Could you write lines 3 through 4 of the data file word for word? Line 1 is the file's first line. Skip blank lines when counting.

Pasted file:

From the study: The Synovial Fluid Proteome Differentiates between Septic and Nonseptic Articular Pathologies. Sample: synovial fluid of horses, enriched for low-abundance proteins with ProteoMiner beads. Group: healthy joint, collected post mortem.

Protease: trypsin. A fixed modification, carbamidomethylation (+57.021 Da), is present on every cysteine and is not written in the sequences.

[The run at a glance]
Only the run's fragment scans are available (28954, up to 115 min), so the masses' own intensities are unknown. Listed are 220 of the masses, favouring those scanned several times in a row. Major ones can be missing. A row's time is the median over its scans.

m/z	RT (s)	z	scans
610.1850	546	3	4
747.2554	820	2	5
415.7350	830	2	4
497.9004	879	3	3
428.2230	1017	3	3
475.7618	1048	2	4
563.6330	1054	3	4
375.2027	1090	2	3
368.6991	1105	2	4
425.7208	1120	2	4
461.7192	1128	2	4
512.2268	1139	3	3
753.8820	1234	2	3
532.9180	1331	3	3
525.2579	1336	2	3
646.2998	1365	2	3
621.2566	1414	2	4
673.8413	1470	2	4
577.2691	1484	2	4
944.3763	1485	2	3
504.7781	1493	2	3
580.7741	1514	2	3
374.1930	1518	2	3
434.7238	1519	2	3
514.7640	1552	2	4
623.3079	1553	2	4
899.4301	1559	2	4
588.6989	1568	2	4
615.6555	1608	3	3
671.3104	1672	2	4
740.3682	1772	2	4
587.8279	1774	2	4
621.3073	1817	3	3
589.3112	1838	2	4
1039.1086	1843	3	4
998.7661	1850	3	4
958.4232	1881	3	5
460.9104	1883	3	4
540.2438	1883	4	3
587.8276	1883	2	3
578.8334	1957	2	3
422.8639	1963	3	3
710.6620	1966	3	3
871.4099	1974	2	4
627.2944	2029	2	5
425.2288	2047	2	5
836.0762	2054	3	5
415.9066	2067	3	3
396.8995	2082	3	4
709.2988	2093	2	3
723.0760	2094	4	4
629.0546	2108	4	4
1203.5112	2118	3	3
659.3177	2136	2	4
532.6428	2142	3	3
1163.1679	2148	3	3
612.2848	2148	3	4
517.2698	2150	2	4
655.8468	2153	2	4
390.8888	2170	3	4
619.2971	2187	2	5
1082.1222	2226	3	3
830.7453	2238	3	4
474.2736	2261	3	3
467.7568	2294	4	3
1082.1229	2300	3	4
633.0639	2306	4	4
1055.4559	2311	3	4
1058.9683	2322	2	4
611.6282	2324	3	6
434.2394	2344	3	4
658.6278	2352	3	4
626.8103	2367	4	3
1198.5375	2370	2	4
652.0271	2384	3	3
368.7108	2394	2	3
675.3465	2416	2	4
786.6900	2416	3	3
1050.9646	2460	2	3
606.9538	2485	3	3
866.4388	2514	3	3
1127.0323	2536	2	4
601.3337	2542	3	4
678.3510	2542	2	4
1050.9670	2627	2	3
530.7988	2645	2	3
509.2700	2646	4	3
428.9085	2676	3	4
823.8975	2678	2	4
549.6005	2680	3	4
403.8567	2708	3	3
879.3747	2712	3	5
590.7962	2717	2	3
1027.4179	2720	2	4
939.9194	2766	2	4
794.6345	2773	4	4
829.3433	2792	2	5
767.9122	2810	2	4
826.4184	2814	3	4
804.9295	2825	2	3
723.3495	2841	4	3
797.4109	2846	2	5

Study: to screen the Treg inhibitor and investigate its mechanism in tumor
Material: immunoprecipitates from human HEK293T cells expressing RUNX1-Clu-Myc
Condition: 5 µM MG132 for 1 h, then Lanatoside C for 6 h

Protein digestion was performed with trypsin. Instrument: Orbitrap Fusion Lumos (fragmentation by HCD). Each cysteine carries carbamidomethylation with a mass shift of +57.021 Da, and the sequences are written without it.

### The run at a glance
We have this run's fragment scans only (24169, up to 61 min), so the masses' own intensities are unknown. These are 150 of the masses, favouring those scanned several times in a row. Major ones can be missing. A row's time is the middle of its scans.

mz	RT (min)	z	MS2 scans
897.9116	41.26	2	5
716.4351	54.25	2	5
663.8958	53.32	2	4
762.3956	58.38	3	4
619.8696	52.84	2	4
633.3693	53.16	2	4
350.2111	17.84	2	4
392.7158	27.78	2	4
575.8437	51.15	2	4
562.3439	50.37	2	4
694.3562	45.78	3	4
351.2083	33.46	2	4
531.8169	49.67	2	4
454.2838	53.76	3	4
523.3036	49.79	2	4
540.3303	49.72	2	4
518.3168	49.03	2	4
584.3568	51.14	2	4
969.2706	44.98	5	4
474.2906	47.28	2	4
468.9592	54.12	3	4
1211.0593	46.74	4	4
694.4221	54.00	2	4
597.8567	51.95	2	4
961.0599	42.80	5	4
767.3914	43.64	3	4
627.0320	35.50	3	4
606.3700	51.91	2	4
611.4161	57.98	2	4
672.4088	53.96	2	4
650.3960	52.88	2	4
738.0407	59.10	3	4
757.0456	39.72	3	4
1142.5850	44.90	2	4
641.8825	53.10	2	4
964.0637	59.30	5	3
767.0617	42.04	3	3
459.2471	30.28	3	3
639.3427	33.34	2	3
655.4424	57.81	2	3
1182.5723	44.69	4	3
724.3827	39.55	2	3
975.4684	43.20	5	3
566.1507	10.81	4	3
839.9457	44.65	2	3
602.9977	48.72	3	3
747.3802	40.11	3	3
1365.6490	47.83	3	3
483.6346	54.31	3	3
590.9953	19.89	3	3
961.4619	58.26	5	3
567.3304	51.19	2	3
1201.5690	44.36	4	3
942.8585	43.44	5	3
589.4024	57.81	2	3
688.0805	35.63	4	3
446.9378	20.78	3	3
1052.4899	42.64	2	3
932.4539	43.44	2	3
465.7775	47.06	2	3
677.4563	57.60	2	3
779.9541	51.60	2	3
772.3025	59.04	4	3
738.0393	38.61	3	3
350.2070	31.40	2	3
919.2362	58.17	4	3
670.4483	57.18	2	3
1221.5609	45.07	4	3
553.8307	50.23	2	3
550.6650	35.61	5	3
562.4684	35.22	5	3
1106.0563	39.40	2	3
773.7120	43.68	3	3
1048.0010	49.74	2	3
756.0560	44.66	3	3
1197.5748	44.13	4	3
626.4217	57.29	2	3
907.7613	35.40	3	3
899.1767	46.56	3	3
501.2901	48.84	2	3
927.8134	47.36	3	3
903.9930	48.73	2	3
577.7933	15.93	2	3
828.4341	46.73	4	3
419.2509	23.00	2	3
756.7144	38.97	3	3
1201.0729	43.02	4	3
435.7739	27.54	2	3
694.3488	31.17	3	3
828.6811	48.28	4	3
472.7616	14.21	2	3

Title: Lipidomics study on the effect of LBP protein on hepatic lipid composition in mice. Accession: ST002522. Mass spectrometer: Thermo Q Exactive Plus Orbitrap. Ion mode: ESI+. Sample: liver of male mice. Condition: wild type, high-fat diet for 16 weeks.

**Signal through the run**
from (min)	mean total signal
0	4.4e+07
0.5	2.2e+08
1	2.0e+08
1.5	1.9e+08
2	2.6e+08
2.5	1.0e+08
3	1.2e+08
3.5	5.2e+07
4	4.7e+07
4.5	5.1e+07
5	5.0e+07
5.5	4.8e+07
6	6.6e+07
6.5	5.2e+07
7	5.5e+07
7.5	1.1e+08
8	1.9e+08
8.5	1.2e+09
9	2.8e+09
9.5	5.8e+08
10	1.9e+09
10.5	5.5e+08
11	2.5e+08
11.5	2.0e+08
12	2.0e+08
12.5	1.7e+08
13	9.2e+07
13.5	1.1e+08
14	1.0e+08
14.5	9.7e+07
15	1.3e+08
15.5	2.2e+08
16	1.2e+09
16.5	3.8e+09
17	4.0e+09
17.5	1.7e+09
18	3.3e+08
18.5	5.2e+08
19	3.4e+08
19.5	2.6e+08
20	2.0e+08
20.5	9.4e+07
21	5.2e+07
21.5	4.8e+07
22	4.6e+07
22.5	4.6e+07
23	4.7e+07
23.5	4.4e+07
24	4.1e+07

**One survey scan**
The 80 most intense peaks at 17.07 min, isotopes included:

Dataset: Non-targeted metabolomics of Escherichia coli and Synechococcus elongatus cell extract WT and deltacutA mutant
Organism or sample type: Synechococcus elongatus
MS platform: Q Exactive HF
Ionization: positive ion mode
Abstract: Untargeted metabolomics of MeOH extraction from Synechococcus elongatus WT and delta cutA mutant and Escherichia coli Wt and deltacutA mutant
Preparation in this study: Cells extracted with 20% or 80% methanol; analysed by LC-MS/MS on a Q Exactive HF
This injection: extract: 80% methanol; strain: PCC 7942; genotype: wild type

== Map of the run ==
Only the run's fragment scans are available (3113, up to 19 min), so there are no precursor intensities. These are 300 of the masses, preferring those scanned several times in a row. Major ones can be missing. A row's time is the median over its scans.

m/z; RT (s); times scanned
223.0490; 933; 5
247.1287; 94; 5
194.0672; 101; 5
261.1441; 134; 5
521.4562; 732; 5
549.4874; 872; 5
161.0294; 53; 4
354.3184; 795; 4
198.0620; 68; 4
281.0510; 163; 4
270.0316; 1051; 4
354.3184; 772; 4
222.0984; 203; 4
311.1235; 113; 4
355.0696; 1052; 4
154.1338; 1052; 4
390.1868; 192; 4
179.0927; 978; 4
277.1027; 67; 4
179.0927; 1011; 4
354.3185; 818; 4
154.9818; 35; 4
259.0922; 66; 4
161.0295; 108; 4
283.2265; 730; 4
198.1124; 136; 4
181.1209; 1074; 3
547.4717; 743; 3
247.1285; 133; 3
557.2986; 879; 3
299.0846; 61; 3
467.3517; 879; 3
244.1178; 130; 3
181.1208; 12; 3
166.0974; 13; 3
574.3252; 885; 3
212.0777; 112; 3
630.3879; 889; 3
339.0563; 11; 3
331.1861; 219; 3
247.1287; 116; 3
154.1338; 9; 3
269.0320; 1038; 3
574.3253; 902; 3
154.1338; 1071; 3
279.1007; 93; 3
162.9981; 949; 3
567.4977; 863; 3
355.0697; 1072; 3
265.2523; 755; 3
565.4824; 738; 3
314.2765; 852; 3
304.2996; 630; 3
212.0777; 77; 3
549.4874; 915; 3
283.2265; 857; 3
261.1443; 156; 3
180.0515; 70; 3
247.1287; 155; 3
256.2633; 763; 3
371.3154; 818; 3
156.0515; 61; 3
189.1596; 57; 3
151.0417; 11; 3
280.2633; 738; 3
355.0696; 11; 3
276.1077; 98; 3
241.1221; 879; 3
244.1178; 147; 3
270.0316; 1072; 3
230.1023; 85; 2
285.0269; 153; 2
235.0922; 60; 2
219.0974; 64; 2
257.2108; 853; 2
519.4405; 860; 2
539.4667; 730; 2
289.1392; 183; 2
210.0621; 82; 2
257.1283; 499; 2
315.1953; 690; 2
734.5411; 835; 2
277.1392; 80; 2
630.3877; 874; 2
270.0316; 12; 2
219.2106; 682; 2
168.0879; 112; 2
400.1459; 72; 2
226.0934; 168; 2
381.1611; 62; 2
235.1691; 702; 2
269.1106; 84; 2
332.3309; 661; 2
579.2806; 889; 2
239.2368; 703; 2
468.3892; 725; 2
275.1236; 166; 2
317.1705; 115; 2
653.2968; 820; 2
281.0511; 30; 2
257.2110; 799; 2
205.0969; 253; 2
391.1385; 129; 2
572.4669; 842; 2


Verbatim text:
[The run at a glance]
Only the run's fragment scans are available (28954, up to 115 min), so the masses' own intensities are unknown. Listed are 220 of the masses, favouring those scanned several times in a row. Major ones can be missing. A row's time is the median over its scans.